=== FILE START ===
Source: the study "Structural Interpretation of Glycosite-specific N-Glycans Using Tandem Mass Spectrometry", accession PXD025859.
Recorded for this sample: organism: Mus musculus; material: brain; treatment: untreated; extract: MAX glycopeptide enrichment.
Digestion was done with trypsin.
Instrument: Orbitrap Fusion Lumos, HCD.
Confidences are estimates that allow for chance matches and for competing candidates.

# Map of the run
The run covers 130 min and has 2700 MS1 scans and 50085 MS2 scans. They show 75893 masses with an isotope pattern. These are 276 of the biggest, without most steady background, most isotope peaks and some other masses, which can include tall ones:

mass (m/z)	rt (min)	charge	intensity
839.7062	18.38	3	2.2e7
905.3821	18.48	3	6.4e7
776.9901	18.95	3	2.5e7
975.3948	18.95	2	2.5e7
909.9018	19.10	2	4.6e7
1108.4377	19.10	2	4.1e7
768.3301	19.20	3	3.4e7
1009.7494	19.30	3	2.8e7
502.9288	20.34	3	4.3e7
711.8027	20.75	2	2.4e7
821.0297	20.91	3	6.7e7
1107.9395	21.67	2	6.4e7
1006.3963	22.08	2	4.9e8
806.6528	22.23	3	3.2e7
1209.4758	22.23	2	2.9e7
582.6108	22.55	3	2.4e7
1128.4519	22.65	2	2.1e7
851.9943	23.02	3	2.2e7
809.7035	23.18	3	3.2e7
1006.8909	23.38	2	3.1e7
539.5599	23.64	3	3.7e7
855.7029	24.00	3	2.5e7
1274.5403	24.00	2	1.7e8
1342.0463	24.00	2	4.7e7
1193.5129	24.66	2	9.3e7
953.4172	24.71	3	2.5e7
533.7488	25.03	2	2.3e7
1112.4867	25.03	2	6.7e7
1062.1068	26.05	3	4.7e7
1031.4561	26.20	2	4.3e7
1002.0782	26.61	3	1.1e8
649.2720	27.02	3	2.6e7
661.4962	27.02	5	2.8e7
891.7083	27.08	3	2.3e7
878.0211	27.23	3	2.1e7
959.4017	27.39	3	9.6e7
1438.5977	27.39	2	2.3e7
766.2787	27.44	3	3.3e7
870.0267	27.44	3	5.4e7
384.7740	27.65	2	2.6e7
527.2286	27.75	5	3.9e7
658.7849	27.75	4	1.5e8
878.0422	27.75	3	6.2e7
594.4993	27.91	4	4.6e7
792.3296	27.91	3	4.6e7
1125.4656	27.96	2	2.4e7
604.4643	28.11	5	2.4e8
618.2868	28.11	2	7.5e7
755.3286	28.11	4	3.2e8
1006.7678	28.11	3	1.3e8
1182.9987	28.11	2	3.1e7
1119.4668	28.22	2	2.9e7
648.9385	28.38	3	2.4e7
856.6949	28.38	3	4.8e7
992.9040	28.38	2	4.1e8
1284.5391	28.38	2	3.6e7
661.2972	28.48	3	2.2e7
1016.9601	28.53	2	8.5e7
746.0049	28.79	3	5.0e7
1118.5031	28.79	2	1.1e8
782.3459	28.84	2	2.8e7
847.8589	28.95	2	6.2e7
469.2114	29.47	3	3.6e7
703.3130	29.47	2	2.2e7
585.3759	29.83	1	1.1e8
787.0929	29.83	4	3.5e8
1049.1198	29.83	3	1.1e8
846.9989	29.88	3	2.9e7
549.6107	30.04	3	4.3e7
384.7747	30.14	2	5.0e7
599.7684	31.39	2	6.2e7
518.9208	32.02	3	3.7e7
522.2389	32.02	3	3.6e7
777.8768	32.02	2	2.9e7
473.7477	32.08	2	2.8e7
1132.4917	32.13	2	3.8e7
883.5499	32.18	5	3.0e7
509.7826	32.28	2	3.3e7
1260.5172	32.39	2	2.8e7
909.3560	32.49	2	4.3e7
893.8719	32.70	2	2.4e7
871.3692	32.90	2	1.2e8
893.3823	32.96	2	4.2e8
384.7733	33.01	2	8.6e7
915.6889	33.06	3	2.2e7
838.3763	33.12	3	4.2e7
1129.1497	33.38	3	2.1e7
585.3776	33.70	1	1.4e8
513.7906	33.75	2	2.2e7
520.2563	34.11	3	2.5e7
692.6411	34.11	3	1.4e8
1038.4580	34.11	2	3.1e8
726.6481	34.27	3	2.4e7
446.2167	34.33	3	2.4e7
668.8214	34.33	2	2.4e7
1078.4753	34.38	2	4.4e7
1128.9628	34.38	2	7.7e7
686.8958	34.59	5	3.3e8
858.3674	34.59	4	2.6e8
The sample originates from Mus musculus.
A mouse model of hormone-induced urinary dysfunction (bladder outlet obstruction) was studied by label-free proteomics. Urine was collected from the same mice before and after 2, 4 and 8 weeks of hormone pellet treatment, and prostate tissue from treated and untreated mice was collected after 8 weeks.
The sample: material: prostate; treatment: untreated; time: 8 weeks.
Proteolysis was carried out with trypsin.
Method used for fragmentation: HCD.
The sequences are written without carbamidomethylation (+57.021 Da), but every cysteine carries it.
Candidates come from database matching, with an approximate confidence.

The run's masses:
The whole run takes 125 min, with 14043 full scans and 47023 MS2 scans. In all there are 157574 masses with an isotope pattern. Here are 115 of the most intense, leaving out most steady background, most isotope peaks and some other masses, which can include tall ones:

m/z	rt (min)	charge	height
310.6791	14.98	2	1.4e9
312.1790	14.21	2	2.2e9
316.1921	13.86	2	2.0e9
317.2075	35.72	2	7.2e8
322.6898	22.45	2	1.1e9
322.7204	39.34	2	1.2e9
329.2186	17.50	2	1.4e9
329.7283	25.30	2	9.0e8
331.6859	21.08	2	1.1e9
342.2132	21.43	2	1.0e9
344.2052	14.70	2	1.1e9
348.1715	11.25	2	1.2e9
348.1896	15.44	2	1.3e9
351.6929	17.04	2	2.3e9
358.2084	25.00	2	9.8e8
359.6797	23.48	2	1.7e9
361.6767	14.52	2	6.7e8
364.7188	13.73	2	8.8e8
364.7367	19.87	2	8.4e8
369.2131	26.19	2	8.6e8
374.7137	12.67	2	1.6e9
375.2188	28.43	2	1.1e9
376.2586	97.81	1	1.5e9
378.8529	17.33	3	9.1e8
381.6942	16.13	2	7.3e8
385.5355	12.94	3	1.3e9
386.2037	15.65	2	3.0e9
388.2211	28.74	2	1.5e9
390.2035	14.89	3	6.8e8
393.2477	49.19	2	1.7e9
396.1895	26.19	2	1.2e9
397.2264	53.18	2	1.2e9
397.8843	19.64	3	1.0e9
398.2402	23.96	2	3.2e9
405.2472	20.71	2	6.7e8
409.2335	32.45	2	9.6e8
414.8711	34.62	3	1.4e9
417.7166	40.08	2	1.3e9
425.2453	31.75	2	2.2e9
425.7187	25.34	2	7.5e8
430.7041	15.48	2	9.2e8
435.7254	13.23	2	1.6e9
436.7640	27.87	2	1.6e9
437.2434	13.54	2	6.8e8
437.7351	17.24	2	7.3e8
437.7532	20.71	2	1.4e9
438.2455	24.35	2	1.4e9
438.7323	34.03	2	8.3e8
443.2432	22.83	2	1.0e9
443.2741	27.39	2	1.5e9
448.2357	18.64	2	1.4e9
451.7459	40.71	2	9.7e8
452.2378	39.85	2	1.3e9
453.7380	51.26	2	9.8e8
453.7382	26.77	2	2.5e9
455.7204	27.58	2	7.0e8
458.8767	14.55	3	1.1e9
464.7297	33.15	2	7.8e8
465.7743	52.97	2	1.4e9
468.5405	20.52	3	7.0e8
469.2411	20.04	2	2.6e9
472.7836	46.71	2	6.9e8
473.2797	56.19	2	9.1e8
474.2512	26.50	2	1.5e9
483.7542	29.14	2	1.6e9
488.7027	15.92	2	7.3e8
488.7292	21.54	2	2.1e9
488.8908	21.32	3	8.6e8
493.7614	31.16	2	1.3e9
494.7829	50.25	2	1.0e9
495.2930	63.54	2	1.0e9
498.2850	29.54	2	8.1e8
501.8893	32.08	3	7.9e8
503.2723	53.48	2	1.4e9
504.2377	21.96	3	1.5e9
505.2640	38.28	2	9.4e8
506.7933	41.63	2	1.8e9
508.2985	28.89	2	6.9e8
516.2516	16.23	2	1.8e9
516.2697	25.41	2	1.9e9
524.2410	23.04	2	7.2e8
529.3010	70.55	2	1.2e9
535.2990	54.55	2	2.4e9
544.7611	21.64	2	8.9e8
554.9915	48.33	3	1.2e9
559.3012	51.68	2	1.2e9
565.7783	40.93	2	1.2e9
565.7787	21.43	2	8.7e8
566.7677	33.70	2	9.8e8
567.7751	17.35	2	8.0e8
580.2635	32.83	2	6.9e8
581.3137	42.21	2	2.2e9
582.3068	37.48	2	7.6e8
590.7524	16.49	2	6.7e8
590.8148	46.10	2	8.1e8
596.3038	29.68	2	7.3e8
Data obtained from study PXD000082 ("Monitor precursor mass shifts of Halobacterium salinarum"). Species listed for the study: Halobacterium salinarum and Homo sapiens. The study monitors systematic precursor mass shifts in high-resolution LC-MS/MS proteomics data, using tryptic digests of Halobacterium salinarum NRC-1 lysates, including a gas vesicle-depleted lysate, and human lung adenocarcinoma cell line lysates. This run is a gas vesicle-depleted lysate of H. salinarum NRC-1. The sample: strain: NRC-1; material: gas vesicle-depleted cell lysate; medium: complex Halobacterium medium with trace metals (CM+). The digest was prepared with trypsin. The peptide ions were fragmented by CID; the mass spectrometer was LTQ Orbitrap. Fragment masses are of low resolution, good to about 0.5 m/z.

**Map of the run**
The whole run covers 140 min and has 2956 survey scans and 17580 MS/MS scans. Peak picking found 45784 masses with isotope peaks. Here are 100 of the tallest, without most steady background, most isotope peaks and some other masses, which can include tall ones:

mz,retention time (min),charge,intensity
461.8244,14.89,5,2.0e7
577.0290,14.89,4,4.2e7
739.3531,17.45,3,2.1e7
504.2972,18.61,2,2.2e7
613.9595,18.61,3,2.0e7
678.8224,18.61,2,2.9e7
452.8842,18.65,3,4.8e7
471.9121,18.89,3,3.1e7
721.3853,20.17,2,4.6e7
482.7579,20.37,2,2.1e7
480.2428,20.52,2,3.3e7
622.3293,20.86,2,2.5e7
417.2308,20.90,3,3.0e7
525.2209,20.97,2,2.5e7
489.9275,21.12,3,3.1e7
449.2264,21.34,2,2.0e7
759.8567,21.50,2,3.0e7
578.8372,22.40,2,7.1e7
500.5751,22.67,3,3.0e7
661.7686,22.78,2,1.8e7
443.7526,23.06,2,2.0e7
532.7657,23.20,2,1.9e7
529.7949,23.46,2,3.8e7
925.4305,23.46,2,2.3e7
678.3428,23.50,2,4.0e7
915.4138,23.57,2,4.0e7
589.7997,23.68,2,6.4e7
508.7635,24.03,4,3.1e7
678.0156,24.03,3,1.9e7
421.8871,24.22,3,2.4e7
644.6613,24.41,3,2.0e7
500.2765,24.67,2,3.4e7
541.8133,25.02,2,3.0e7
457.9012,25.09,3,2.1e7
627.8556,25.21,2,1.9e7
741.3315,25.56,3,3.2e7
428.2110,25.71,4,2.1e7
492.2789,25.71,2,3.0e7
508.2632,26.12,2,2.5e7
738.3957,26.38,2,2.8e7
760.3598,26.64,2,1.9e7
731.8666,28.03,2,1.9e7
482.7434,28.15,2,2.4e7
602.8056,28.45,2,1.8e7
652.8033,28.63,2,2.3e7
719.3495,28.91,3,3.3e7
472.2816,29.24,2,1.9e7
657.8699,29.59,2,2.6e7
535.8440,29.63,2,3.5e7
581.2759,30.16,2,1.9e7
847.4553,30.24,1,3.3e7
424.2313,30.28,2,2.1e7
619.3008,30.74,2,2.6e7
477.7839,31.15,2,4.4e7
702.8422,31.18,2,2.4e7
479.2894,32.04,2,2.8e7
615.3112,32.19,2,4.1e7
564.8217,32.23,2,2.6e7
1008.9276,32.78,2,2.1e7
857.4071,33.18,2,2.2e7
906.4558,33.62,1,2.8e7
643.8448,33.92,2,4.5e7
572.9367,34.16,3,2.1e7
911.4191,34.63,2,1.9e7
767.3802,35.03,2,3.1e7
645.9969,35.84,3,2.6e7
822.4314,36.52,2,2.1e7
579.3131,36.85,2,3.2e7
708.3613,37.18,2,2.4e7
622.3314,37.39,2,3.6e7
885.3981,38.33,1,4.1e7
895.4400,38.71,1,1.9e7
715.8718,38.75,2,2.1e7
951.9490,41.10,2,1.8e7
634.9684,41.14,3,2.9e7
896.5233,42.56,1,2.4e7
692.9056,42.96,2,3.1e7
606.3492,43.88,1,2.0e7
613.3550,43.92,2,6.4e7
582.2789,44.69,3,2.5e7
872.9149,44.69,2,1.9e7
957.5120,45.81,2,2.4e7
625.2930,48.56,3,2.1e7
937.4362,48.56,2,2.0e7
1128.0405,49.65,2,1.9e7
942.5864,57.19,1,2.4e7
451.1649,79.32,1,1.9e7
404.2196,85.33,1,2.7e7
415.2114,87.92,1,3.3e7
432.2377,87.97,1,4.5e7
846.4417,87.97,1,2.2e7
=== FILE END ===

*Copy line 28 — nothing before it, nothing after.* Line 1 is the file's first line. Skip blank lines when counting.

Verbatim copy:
1006.8909	23.38	2	3.1e7